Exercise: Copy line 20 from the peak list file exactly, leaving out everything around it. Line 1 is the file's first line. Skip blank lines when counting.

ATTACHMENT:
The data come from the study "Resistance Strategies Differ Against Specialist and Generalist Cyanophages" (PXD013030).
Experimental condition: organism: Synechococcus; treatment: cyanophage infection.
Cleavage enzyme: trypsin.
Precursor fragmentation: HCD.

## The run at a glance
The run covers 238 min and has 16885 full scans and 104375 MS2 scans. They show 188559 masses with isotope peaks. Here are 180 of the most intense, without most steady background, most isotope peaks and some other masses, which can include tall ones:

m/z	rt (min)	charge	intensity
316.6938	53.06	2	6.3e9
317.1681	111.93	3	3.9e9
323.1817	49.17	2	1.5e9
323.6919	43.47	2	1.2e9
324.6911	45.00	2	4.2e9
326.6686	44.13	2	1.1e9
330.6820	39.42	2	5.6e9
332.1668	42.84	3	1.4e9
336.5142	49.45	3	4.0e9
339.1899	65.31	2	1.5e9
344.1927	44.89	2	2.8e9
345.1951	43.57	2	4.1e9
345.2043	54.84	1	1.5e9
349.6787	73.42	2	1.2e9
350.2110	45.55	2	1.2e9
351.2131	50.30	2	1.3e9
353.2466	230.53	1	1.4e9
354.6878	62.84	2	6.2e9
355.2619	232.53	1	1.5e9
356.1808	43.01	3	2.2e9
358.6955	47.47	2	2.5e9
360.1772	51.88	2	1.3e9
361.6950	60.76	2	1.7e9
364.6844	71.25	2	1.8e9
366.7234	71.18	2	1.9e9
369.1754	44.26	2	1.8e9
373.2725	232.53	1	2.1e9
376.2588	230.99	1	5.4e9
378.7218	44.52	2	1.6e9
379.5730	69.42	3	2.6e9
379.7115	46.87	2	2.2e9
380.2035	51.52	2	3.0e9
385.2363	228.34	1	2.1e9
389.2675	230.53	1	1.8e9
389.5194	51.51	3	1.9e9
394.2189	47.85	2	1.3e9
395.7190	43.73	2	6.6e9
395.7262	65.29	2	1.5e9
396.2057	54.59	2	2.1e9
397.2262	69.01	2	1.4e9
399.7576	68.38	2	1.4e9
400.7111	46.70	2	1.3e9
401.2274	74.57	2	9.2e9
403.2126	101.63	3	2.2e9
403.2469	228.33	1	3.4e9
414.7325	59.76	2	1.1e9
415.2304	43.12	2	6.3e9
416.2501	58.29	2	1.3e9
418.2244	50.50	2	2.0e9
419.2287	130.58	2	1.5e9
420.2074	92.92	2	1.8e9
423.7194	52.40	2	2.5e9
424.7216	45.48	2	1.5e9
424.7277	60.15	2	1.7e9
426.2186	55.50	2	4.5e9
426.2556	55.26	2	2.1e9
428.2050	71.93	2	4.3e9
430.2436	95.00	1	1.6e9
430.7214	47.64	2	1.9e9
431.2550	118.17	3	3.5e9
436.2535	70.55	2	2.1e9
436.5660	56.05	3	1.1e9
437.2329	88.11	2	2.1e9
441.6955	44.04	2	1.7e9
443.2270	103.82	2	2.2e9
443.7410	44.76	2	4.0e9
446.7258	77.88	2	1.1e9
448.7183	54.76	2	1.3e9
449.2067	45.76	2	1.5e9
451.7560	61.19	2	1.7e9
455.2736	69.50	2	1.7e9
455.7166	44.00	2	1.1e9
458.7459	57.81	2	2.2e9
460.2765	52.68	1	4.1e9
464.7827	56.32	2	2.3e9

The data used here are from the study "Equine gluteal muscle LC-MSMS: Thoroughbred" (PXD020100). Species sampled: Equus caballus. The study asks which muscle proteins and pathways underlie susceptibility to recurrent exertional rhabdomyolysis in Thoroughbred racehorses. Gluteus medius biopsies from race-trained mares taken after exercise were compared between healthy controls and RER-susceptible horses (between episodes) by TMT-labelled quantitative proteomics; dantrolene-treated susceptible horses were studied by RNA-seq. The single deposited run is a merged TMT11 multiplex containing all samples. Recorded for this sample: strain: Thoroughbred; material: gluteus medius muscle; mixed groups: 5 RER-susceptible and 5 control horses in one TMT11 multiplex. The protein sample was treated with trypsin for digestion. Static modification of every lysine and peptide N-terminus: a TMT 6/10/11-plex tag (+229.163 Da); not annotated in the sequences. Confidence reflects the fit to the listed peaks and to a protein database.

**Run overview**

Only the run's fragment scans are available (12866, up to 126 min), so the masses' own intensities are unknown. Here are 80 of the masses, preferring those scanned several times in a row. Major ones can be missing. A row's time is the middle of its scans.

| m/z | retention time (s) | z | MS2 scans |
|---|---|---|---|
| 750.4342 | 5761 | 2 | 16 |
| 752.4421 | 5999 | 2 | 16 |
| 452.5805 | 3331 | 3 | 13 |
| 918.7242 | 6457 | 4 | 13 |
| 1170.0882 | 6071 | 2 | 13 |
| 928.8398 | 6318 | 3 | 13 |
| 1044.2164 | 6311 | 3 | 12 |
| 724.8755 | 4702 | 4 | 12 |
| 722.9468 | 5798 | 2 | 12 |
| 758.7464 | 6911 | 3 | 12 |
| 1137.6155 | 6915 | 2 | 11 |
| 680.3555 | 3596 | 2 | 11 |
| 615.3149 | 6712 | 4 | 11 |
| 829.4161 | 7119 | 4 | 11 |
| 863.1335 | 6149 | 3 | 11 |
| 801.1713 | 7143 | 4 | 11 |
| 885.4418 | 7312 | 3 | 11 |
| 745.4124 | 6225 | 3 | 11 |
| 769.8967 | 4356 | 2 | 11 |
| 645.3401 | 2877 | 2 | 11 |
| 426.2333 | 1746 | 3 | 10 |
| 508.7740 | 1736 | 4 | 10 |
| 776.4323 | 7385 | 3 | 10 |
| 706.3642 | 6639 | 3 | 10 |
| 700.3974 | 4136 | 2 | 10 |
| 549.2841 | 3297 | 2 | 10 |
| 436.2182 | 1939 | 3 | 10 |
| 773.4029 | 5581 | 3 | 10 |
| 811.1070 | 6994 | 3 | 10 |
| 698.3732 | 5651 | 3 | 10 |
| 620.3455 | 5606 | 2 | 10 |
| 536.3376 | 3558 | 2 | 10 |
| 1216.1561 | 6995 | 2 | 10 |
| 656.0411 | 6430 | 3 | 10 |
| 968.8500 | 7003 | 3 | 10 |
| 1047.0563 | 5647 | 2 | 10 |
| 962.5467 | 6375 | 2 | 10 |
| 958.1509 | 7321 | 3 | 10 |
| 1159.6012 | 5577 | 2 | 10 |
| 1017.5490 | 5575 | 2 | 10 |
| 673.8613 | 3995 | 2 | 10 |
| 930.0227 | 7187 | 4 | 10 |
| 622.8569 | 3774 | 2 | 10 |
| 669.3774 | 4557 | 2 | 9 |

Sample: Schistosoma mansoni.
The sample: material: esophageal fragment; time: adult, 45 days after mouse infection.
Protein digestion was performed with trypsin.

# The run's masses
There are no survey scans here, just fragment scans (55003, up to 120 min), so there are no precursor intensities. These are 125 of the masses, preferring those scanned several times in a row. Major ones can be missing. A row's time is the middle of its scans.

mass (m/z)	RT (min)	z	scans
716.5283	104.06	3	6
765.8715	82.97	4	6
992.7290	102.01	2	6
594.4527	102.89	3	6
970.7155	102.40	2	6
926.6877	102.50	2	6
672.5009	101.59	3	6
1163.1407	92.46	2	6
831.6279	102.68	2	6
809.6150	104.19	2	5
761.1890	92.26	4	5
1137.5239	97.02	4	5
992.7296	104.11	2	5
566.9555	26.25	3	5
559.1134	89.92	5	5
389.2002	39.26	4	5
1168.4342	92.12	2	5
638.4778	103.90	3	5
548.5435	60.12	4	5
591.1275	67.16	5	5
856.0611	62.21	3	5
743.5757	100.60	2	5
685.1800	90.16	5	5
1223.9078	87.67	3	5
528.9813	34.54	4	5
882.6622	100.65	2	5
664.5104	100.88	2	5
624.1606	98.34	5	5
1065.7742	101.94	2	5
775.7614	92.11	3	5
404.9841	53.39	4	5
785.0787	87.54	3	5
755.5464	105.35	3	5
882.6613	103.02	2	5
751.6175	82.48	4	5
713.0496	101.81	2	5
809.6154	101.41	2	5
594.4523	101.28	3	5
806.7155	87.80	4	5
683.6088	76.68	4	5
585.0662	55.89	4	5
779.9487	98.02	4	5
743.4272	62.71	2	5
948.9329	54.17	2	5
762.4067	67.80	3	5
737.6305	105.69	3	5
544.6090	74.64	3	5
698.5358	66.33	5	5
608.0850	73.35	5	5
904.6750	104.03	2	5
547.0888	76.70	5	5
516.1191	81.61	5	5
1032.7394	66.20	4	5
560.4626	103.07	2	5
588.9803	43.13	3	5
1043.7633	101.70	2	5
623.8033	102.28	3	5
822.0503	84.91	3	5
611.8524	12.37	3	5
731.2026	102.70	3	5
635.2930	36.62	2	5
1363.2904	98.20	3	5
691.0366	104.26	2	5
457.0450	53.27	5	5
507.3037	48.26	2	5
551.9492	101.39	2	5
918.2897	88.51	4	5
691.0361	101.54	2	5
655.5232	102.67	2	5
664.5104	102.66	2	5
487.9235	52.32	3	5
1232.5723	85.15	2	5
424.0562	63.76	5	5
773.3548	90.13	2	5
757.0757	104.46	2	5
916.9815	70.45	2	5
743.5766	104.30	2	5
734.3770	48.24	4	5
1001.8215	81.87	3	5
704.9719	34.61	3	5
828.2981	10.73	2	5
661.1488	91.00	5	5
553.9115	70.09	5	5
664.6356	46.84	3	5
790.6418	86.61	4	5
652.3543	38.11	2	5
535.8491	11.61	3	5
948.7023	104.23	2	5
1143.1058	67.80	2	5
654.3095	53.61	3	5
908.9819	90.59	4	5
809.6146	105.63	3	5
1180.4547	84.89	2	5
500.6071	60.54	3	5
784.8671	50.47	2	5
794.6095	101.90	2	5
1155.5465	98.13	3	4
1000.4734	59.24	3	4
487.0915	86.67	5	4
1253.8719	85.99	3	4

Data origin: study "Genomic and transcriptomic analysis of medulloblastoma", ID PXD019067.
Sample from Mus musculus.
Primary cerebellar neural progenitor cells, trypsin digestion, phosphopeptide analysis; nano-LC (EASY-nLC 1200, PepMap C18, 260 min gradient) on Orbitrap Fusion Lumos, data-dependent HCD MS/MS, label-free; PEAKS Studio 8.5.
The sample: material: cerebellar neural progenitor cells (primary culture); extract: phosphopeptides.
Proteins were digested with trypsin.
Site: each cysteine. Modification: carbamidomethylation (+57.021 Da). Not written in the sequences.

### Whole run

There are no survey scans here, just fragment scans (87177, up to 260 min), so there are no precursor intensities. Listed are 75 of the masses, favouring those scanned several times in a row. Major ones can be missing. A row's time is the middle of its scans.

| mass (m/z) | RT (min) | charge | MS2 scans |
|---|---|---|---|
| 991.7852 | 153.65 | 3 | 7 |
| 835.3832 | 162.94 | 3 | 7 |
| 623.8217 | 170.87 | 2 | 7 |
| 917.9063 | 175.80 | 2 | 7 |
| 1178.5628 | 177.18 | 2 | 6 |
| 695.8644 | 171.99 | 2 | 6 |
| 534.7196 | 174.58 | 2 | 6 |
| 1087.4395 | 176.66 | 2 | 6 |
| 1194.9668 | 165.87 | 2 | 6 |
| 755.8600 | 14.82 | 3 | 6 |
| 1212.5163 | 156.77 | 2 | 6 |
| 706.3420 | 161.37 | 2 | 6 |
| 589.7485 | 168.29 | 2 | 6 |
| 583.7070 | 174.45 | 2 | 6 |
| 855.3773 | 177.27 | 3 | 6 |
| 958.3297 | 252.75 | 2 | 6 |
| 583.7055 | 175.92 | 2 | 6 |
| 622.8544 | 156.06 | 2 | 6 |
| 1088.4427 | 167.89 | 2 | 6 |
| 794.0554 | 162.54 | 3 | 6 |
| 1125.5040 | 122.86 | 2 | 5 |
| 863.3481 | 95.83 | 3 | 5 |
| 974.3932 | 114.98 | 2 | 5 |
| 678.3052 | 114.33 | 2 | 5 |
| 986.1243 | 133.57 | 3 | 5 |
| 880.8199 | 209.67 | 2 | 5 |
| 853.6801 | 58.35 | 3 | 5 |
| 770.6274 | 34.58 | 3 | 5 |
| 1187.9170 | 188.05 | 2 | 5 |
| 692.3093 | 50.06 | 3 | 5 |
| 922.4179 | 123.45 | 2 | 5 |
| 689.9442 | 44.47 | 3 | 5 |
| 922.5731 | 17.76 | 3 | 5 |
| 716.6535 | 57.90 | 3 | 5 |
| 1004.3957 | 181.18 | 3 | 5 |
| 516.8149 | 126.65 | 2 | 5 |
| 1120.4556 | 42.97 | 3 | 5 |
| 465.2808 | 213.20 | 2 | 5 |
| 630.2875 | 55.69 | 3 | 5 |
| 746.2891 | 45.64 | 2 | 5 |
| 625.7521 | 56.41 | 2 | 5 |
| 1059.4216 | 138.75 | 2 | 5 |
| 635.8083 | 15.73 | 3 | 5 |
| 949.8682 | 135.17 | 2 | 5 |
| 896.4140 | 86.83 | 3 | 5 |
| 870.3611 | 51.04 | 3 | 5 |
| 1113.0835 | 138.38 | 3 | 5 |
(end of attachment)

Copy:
345.2043	54.84	1	1.5e9